July 18, 2018
At its July 16, 2018 Council meeting, a new concept plan for development of 2015 W. Fifth Ave. was presented by F2 Companies to Village Council. The new plan calls for saving and utilizing the existing manor house and developing the property with townhouses and flats, the total number not to exceed 40 units. The plan will continue to be reviewed by Council, with its next regular meeting being on August 20, 2018. Public input is welcome during the review process. Link to a rendering of the proposal and site plan.
The Columbus Landmarks Foundation responded favorably to the new proposal, as noted in a release (below) they offered publicly following the Council meeting and information posted on their website.
The Columbus Landmarks Foundation communication stated:
“Hope for Marble Cliff Packard Mansion”
“At this evening’s Marble Cliff Village Council meeting, the developer that proposed demolition of the 1907 Gateway Mansion to build a new apartment building presented an alternative concept that now includes reuse of this architecturally and historically significant building. Designed by renowned Ohio architect Frank Packard, the Tudor-style mansion has graced 2015 West Fifth Avenue for more than a century. The building is currently featured on Columbus Landmarks’ 2018 Most Endangered List. Columbus Landmarks applauds the building owner, the developer (F2 Companies), and the architecture firm (Sullivan Bruck Architects) on this new approach. By incorporating the mansion in the redevelopment of the site, the important character and identity of Marble Cliff Village will be retained while serving as a catalyst for future prosperity and economic growth.
The new proposal calls for eight carriage houses at the front of the site bordering West Fifth Avenue including a gateway entrance drive that retains a view of the mansion from the street; removal of a non-contributing addition at the rear of the building; removal of an apartment on Roxbury Road to create a second, traffic-calming entrance/exit to the development; and construction of a new-build, three-story structure behind the mansion with 34 units and a connector walkway to the original mansion. A portion of the existing mansion may be used as a yet to be determined amenity area for residents, with the remainder to be potentially used for 4-6 additional residential units or a commercial tenant.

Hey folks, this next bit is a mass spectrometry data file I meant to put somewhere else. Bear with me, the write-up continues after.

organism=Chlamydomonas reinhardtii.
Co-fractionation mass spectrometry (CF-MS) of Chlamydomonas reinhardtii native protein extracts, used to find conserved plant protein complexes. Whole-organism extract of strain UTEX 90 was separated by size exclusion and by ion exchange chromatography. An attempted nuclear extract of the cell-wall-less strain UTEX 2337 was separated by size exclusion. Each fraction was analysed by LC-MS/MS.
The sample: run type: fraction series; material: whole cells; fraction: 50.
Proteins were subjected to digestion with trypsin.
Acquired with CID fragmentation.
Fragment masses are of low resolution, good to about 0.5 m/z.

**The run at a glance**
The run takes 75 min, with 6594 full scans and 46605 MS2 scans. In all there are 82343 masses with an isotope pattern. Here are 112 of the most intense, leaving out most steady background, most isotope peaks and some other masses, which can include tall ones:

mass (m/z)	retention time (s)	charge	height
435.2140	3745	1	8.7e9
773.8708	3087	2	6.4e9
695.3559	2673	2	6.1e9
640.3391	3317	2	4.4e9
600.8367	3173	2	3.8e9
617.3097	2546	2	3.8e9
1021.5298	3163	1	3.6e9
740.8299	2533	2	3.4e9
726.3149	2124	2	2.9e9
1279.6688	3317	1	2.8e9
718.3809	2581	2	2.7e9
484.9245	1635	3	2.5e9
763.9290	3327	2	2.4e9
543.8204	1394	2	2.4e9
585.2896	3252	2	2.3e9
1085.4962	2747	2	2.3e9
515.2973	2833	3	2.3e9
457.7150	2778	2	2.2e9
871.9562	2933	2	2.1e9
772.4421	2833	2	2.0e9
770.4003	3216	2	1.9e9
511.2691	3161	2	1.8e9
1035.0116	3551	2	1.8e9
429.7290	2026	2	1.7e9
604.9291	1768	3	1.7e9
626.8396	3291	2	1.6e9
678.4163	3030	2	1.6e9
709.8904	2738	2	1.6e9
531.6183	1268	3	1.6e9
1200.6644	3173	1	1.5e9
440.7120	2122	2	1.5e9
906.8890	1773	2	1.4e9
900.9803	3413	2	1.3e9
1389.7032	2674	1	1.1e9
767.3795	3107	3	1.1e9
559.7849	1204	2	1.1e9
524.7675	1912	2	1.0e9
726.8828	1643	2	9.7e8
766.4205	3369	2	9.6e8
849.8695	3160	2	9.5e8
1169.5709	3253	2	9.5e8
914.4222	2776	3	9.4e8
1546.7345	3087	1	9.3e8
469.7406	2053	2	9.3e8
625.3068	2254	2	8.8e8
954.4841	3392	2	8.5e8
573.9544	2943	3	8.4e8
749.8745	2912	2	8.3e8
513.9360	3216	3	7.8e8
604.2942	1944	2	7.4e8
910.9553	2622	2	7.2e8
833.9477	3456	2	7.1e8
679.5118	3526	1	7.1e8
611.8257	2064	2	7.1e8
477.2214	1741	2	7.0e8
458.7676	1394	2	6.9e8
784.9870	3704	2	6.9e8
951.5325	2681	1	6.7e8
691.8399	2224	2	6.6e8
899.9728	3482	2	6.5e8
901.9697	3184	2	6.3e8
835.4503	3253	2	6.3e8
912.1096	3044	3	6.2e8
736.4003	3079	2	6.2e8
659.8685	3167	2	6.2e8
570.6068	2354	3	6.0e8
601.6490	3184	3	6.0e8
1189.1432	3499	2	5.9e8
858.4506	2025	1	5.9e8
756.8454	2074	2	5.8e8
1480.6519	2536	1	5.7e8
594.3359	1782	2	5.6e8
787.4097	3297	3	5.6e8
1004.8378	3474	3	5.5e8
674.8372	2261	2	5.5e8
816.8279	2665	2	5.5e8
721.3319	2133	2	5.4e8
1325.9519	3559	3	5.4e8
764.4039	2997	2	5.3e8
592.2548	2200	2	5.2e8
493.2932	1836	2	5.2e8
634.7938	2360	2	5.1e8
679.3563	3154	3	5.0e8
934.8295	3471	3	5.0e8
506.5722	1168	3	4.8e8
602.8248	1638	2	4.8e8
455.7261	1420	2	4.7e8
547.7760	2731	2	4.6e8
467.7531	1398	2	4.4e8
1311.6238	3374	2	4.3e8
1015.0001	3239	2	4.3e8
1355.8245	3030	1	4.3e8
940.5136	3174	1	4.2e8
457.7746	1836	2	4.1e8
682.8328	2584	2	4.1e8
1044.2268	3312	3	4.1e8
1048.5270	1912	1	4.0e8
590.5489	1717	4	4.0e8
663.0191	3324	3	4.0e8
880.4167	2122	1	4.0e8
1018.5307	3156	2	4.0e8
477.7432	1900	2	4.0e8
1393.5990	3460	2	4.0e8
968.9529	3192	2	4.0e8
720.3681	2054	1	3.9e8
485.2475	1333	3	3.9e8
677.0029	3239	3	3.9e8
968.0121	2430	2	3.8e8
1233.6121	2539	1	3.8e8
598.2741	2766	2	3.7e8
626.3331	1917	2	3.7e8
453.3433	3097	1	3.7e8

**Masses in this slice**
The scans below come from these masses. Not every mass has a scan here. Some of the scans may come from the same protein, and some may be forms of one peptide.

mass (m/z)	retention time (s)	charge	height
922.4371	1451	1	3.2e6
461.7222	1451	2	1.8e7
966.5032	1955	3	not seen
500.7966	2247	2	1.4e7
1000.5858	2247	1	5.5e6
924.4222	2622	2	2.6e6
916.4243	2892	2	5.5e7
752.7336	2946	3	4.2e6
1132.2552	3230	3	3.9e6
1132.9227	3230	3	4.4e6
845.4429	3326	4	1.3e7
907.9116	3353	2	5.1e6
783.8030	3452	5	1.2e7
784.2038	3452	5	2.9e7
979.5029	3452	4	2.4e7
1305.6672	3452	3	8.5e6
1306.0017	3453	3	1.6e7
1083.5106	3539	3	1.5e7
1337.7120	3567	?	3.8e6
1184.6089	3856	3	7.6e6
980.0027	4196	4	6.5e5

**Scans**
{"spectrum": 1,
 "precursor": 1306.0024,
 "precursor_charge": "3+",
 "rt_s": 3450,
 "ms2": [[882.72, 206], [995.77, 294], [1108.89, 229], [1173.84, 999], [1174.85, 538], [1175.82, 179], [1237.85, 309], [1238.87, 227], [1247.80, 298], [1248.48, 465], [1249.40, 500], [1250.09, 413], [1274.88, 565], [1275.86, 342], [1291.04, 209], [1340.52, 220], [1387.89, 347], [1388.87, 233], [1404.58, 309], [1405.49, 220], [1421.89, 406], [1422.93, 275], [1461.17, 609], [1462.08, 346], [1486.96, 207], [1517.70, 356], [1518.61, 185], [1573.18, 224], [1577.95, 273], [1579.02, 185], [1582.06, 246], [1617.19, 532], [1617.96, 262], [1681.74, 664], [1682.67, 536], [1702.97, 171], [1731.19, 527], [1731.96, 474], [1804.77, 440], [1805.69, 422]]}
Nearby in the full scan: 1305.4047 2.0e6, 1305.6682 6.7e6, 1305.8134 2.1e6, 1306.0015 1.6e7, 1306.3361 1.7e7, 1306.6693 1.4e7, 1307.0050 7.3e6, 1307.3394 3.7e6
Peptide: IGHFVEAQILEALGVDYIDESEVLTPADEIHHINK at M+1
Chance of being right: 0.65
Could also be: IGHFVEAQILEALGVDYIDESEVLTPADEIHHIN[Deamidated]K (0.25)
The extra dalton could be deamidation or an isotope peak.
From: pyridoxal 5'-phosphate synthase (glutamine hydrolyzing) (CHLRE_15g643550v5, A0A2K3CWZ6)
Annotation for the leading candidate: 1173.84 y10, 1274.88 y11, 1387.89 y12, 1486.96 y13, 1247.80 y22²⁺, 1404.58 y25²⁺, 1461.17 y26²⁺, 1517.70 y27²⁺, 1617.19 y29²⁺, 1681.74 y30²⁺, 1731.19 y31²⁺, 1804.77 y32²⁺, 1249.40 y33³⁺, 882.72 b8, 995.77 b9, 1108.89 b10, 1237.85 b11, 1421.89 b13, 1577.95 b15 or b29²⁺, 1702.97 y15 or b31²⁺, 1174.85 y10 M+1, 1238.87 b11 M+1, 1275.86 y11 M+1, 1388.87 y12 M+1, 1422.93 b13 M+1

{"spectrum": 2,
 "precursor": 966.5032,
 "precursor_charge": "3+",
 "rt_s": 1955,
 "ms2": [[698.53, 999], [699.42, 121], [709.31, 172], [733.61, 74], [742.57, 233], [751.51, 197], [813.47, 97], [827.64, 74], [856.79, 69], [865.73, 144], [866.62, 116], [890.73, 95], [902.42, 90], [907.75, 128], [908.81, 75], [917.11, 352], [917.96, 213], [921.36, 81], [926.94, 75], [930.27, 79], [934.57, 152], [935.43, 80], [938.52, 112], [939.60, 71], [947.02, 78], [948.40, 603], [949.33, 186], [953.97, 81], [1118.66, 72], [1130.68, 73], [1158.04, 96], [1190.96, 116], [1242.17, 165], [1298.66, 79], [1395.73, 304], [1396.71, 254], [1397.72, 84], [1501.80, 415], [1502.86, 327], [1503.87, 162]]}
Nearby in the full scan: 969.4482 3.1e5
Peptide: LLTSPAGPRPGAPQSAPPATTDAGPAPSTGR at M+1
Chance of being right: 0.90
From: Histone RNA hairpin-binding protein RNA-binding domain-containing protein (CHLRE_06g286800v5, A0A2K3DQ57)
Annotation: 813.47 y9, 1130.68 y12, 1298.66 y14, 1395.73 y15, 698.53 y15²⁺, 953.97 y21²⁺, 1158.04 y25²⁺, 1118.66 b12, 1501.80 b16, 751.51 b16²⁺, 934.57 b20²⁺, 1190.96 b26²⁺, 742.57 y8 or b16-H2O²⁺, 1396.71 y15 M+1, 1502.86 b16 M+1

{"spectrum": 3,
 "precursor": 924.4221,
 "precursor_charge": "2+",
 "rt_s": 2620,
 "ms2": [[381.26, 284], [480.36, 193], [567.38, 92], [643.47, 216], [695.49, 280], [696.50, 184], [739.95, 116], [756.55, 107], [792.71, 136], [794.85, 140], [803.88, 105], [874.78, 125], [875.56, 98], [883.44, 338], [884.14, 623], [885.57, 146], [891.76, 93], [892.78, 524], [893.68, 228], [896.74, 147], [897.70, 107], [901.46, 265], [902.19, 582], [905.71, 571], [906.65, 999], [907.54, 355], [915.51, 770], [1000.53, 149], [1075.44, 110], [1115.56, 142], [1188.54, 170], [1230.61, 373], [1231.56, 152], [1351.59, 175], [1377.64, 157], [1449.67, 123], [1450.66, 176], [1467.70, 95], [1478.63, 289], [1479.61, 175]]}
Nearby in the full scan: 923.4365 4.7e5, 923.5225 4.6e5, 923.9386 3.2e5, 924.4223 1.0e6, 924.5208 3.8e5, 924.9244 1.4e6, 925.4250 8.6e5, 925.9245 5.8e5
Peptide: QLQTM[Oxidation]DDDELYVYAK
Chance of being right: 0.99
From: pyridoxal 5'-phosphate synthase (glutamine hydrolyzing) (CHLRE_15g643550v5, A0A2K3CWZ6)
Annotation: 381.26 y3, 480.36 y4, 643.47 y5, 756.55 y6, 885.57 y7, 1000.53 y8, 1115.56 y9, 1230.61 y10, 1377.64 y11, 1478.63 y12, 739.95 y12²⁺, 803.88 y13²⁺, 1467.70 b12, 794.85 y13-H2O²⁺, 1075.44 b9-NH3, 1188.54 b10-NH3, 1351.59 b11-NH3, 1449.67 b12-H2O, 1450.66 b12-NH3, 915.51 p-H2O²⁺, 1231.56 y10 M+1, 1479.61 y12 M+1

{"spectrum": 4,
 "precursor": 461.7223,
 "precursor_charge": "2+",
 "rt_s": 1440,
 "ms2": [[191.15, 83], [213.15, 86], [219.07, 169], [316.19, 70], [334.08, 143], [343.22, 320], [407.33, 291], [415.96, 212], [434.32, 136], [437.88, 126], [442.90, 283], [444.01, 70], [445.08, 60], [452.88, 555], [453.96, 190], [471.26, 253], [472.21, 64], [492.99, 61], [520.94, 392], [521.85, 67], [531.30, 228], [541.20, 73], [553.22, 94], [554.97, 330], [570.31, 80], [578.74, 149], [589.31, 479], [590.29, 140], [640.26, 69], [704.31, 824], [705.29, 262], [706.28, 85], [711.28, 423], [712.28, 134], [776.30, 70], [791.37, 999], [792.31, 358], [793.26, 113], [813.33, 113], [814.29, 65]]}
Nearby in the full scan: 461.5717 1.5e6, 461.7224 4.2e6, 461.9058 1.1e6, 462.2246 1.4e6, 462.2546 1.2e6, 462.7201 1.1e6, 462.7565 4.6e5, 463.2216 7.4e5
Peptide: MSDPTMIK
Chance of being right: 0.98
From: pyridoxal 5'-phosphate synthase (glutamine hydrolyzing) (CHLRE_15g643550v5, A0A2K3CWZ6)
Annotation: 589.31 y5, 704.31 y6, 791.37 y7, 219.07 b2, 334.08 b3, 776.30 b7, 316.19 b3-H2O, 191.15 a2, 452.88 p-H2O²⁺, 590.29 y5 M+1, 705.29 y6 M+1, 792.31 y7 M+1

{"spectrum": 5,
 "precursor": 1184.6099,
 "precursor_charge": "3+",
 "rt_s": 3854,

Marble Cliff Village is distinguished by the gracious residences designed by Frank Packard, arguably the most historically significant Ohio architect. Packard’s portfolio includes Hayes and Orton Halls at The Ohio State University; the Atlas Building; the former Governor’s Mansion (now The Columbus Foundation); the Seneca; North High School; Memorial Hall; the T&O Railroad Building; the Sells Mansion; and other prominent courthouses, schools, and university buildings throughout the state.
Columbus Landmarks commends Mayor Kent Studebaker and the members of Marble Cliff Village Council for their careful consideration of this matter and for maintaining an open dialogue with stakeholders and members of the public. We also applaud the active engagement of many Village residents throughout this process. Columbus Landmarks wishes to reiterate our commitment to providing our expertise and resources to help move this proposal forward.”